document being approved for publication as an RFC. New items should be documented in a publicly and freely available specification. We should also allow external specifications to allocate and use the IS-IS Authentication Type Codes maintained by this registry. Initial values for the "IS-IS Authentication Type Codes for TLV 10" registry are given below; future assignments are to be made through Expert Review. Assignments consist of an authentication type name and its associated value. +---------------------------------------------+-------+-------------+ | Authentication Type Code | Value | Reference | +---------------------------------------------+-------+-------------+ | Reserved | 0 | [ISO-10589] | | Cleartext Password | 1 | [ISO-10589] | | ISO 10589 Reserved | 2 | [ISO-10589] | | HMAC-MD5 Authentication | 54 | RFC 5304 | | Routeing Domain private authentication | 255 | [ISO-10589] | | method | | | +---------------------------------------------+-------+-------------+ [ISO-10589] ISO, "Intermediate System to Intermediate System intra- domain routeing information exchange protocol for use in conjunction with the protocol for providing the connectionless-mode network service (ISO 8473)", International Standard 10589:2002, Second Edition, 2002. [RFC2104] Krawczyk, H., Bellare, M., and R. Canetti, "HMAC: Keyed- Hashing for Message Authentication", RFC 2104, February 1997. [RFC2119] Bradner, S., "Key words for use in RFCs to Indicate Requirement Levels", BCP 14, RFC 2119, March 1997.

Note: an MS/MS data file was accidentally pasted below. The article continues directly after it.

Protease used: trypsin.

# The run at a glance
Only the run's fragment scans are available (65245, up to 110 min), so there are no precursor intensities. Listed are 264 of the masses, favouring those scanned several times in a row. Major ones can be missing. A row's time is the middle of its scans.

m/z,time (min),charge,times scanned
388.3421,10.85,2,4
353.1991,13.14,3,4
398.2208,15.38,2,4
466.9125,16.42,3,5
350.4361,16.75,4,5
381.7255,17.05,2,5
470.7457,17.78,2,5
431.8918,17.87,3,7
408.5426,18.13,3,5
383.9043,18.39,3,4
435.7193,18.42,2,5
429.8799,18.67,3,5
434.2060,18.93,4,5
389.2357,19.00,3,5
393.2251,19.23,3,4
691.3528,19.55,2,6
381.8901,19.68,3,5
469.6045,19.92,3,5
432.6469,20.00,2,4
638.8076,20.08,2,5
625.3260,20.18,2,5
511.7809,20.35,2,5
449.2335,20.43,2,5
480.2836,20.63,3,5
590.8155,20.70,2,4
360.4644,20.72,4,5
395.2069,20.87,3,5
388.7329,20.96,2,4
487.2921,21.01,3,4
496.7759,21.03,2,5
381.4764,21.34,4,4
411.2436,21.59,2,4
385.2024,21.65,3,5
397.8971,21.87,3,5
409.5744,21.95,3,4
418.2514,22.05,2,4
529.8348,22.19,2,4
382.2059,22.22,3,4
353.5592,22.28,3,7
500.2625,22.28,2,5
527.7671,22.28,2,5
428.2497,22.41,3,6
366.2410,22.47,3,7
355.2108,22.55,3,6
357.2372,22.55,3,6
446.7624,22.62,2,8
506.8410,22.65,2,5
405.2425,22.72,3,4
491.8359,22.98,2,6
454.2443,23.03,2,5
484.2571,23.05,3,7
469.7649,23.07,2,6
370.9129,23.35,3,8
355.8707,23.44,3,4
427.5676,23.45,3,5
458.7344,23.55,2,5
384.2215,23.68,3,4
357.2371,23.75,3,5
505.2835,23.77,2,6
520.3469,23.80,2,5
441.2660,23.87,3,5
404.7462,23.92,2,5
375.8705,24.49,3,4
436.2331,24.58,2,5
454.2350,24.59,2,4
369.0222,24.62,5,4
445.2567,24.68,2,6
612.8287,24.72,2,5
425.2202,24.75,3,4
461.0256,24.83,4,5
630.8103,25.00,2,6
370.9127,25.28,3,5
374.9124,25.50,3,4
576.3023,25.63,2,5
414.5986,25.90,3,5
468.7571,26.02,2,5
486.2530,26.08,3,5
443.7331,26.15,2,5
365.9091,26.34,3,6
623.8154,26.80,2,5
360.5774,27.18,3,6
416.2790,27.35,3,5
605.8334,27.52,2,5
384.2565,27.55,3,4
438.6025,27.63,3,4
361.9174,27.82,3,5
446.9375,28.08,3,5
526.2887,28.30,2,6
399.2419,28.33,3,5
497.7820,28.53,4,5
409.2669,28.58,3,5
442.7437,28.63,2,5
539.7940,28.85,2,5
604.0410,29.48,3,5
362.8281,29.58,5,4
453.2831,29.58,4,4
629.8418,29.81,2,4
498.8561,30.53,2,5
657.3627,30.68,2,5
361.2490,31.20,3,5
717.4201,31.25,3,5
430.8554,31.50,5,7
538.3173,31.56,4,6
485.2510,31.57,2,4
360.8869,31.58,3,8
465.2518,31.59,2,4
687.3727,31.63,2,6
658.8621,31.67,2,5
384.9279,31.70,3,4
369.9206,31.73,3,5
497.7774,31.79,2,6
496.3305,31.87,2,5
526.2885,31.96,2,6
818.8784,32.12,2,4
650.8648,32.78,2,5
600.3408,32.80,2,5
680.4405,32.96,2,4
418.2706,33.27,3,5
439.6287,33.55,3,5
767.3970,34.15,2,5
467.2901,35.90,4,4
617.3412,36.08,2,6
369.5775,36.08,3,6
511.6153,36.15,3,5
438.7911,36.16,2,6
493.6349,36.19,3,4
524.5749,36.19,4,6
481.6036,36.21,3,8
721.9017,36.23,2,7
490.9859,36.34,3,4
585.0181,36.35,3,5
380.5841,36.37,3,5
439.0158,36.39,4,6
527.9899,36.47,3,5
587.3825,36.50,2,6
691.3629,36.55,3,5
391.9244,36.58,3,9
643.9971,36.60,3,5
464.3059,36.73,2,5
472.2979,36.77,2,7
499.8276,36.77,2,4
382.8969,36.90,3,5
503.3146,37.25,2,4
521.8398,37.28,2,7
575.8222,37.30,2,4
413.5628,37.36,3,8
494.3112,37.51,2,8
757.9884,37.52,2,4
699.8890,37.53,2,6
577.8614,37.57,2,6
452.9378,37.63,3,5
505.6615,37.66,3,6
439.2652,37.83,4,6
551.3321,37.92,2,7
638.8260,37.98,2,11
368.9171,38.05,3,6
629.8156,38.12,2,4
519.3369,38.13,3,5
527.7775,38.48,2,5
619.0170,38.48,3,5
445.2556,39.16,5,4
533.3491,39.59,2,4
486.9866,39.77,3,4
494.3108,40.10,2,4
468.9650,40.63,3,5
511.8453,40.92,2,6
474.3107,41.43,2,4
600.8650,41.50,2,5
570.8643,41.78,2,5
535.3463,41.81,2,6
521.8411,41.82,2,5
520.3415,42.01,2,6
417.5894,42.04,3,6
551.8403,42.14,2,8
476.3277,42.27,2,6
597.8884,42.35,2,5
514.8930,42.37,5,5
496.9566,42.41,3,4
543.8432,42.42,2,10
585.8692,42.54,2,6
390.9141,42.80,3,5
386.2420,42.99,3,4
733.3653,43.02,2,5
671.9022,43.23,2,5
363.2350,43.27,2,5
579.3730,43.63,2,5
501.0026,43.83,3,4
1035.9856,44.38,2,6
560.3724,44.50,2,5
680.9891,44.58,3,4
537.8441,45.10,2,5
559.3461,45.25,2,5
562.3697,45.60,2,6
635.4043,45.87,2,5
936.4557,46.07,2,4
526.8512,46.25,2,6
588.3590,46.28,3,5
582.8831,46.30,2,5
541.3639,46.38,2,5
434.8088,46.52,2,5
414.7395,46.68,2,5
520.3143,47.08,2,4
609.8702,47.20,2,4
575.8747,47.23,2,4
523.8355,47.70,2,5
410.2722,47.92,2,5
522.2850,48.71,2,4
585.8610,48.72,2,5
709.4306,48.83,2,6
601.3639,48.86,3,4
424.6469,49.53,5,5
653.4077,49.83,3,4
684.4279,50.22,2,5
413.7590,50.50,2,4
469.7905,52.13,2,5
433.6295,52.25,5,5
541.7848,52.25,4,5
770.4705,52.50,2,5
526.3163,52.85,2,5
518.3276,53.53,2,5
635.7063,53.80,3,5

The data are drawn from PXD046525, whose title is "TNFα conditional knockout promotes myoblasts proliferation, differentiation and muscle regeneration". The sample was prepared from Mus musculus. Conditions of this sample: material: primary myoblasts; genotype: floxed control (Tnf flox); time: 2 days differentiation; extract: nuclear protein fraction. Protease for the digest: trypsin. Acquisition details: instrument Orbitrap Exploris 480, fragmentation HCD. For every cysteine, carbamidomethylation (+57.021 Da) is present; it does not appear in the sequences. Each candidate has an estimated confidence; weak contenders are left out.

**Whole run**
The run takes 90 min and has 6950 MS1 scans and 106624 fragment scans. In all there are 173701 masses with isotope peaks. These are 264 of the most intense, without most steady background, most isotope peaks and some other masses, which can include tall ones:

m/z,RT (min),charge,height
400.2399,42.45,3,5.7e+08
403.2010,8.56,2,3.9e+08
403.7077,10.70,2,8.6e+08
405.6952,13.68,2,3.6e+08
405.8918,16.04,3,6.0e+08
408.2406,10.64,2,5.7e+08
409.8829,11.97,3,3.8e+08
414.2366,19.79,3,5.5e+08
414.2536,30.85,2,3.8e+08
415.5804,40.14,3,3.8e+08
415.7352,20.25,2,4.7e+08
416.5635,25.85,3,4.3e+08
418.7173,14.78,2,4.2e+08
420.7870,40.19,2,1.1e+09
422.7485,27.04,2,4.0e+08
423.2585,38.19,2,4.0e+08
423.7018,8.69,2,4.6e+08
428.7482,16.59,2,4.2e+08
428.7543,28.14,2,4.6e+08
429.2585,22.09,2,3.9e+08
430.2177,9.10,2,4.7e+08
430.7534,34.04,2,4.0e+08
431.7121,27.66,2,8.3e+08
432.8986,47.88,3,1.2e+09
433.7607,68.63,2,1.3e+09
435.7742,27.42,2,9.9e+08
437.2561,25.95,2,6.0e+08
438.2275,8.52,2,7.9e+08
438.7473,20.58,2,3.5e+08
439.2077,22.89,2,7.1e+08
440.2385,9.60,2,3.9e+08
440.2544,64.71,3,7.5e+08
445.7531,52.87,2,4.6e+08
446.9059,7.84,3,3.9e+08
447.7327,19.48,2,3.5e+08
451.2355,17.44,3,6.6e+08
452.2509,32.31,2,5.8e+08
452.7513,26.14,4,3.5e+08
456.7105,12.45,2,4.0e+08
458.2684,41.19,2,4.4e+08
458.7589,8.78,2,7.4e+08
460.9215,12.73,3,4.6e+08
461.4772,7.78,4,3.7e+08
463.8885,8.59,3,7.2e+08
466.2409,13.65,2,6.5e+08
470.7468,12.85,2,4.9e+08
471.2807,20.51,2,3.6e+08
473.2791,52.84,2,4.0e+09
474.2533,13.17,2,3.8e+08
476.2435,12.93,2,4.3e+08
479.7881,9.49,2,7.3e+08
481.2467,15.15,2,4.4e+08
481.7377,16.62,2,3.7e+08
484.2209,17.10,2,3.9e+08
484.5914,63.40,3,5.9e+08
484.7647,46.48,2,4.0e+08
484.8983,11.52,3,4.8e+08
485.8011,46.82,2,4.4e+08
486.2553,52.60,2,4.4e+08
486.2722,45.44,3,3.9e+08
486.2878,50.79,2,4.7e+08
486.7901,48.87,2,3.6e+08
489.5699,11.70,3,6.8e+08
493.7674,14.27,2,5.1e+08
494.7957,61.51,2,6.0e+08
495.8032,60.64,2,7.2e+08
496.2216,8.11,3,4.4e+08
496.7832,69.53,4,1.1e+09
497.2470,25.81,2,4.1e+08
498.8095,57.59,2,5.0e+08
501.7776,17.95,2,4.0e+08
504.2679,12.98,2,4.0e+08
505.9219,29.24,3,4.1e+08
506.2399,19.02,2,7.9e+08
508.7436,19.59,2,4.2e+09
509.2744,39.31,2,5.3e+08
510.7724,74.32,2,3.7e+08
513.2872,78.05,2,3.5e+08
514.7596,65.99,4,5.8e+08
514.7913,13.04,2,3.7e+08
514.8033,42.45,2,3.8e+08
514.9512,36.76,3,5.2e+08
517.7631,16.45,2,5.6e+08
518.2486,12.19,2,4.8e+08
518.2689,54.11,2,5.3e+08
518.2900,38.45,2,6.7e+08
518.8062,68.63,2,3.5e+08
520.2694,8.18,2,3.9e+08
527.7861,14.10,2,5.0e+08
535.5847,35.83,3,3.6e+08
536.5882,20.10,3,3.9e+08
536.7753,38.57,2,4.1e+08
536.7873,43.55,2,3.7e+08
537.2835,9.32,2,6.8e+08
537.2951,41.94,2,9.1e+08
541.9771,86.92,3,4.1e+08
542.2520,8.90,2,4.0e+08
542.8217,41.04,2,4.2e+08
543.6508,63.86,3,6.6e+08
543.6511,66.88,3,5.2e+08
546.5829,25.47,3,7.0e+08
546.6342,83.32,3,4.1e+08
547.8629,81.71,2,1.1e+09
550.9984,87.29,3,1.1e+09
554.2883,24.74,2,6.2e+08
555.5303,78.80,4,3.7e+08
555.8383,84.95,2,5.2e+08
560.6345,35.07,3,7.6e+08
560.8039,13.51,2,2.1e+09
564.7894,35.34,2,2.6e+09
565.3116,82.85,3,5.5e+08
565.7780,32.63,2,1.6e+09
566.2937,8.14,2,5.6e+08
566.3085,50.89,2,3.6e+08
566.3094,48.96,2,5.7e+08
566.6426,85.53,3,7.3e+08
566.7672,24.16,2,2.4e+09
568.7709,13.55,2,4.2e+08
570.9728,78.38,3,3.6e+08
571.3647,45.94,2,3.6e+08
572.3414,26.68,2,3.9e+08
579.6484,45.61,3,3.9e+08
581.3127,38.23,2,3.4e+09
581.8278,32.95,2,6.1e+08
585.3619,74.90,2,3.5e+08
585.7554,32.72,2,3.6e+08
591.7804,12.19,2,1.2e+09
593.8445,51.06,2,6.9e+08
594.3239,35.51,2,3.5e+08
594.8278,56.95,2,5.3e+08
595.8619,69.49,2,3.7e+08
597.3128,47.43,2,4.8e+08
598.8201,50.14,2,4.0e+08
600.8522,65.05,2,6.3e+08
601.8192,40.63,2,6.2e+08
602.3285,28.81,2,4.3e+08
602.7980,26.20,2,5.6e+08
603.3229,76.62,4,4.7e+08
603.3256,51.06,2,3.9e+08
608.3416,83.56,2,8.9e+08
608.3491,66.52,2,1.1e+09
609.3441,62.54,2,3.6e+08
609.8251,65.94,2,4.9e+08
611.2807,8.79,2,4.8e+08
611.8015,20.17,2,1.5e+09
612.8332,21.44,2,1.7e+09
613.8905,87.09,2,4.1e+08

[Bell06a] Bellare, M., "New Proofs for NMAC and HMAC: Security without Collision-Resistance", Preliminary Version, in Proceedings of Crypto 2006, Lecture Notes in Computer Science, Vol. 4117, August 2006. [Bell06b] Bellare, M., "New Proofs for NMAC and HMAC: Security without Collision-Resistance", August 2006, <http:// www-cse.ucsd.edu/users/mihir/papers/hmac-new.html>. [DoS] Voydock, V. and S. Kent, "Security Mechanisms in High- level Networks", ACM Computing Surveys Vol. 15, No. 2, June 1983. [Dobb96a] Dobbertin, H., "Cryptanalysis of MD5 Compress", EuroCrypt Rump Session 1996, May 1996. [Dobb96b] Dobbertin, H., "The Status of MD5 After a Recent Attack", CryptoBytes, Vol. 2, No. 2, 1996. [Dobb98] Dobbertin, H., "Cryptanalysis of MD4", Journal of Cryptology, Vol. 11, No. 4, 1998. [FLN07] Fouque, P., Leurent, G., and P. Nguyen, "Full Key- Recovery Attacks on HMAC/NMAC-MD5 and NMAC-MD5", Proceedings of Crypto 2007, August 2007. [RFC1195] Callon, R., "Use of OSI IS-IS for routing in TCP/IP and dual environments", RFC 1195, December 1990. [RFC1704] Haller, N. and R. Atkinson, "On Internet Authentication", RFC 1704, October 1994. [RFC2154] Murphy, S., Badger, M., and B. Wellington, "OSPF with Digital Signatures", RFC 2154, June 1997. [RFC3359] Przygienda, T., "Reserved Type, Length and Value (TLV) Codepoints in Intermediate System to Intermediate System", RFC 3359, August 2002. [RFC3563] Zinin, A., "Cooperative Agreement Between the ISOC/IETF and ISO/IEC Joint Technical Committee 1/Sub Committee 6 (JTC1/SC6) on IS-IS Routing Protocol Development", RFC 3563, July 2003.
[RFC3567] Li, T. and R. Atkinson, "Intermediate System to Intermediate System (IS-IS) Cryptographic Authentication", RFC 3567, July 2003. [RFC4593] Barbir, A., Murphy, S., and Y. Yang, "Generic Threats to Routing Protocols", RFC 4593, October 2006. [RFC5226] Narten, T. and H. Alvestrand, "Guidelines for Writing an IANA Considerations Section in RFCs", BCP 26, RFC 5226, May 2008. [WY05] Wang, X. and H. Yu, "How to Break MD5 and Other Hash Functions", Proceedings of EuroCrypt 2005, Lecture Notes in Computer Science, Vol. 3494, 2005.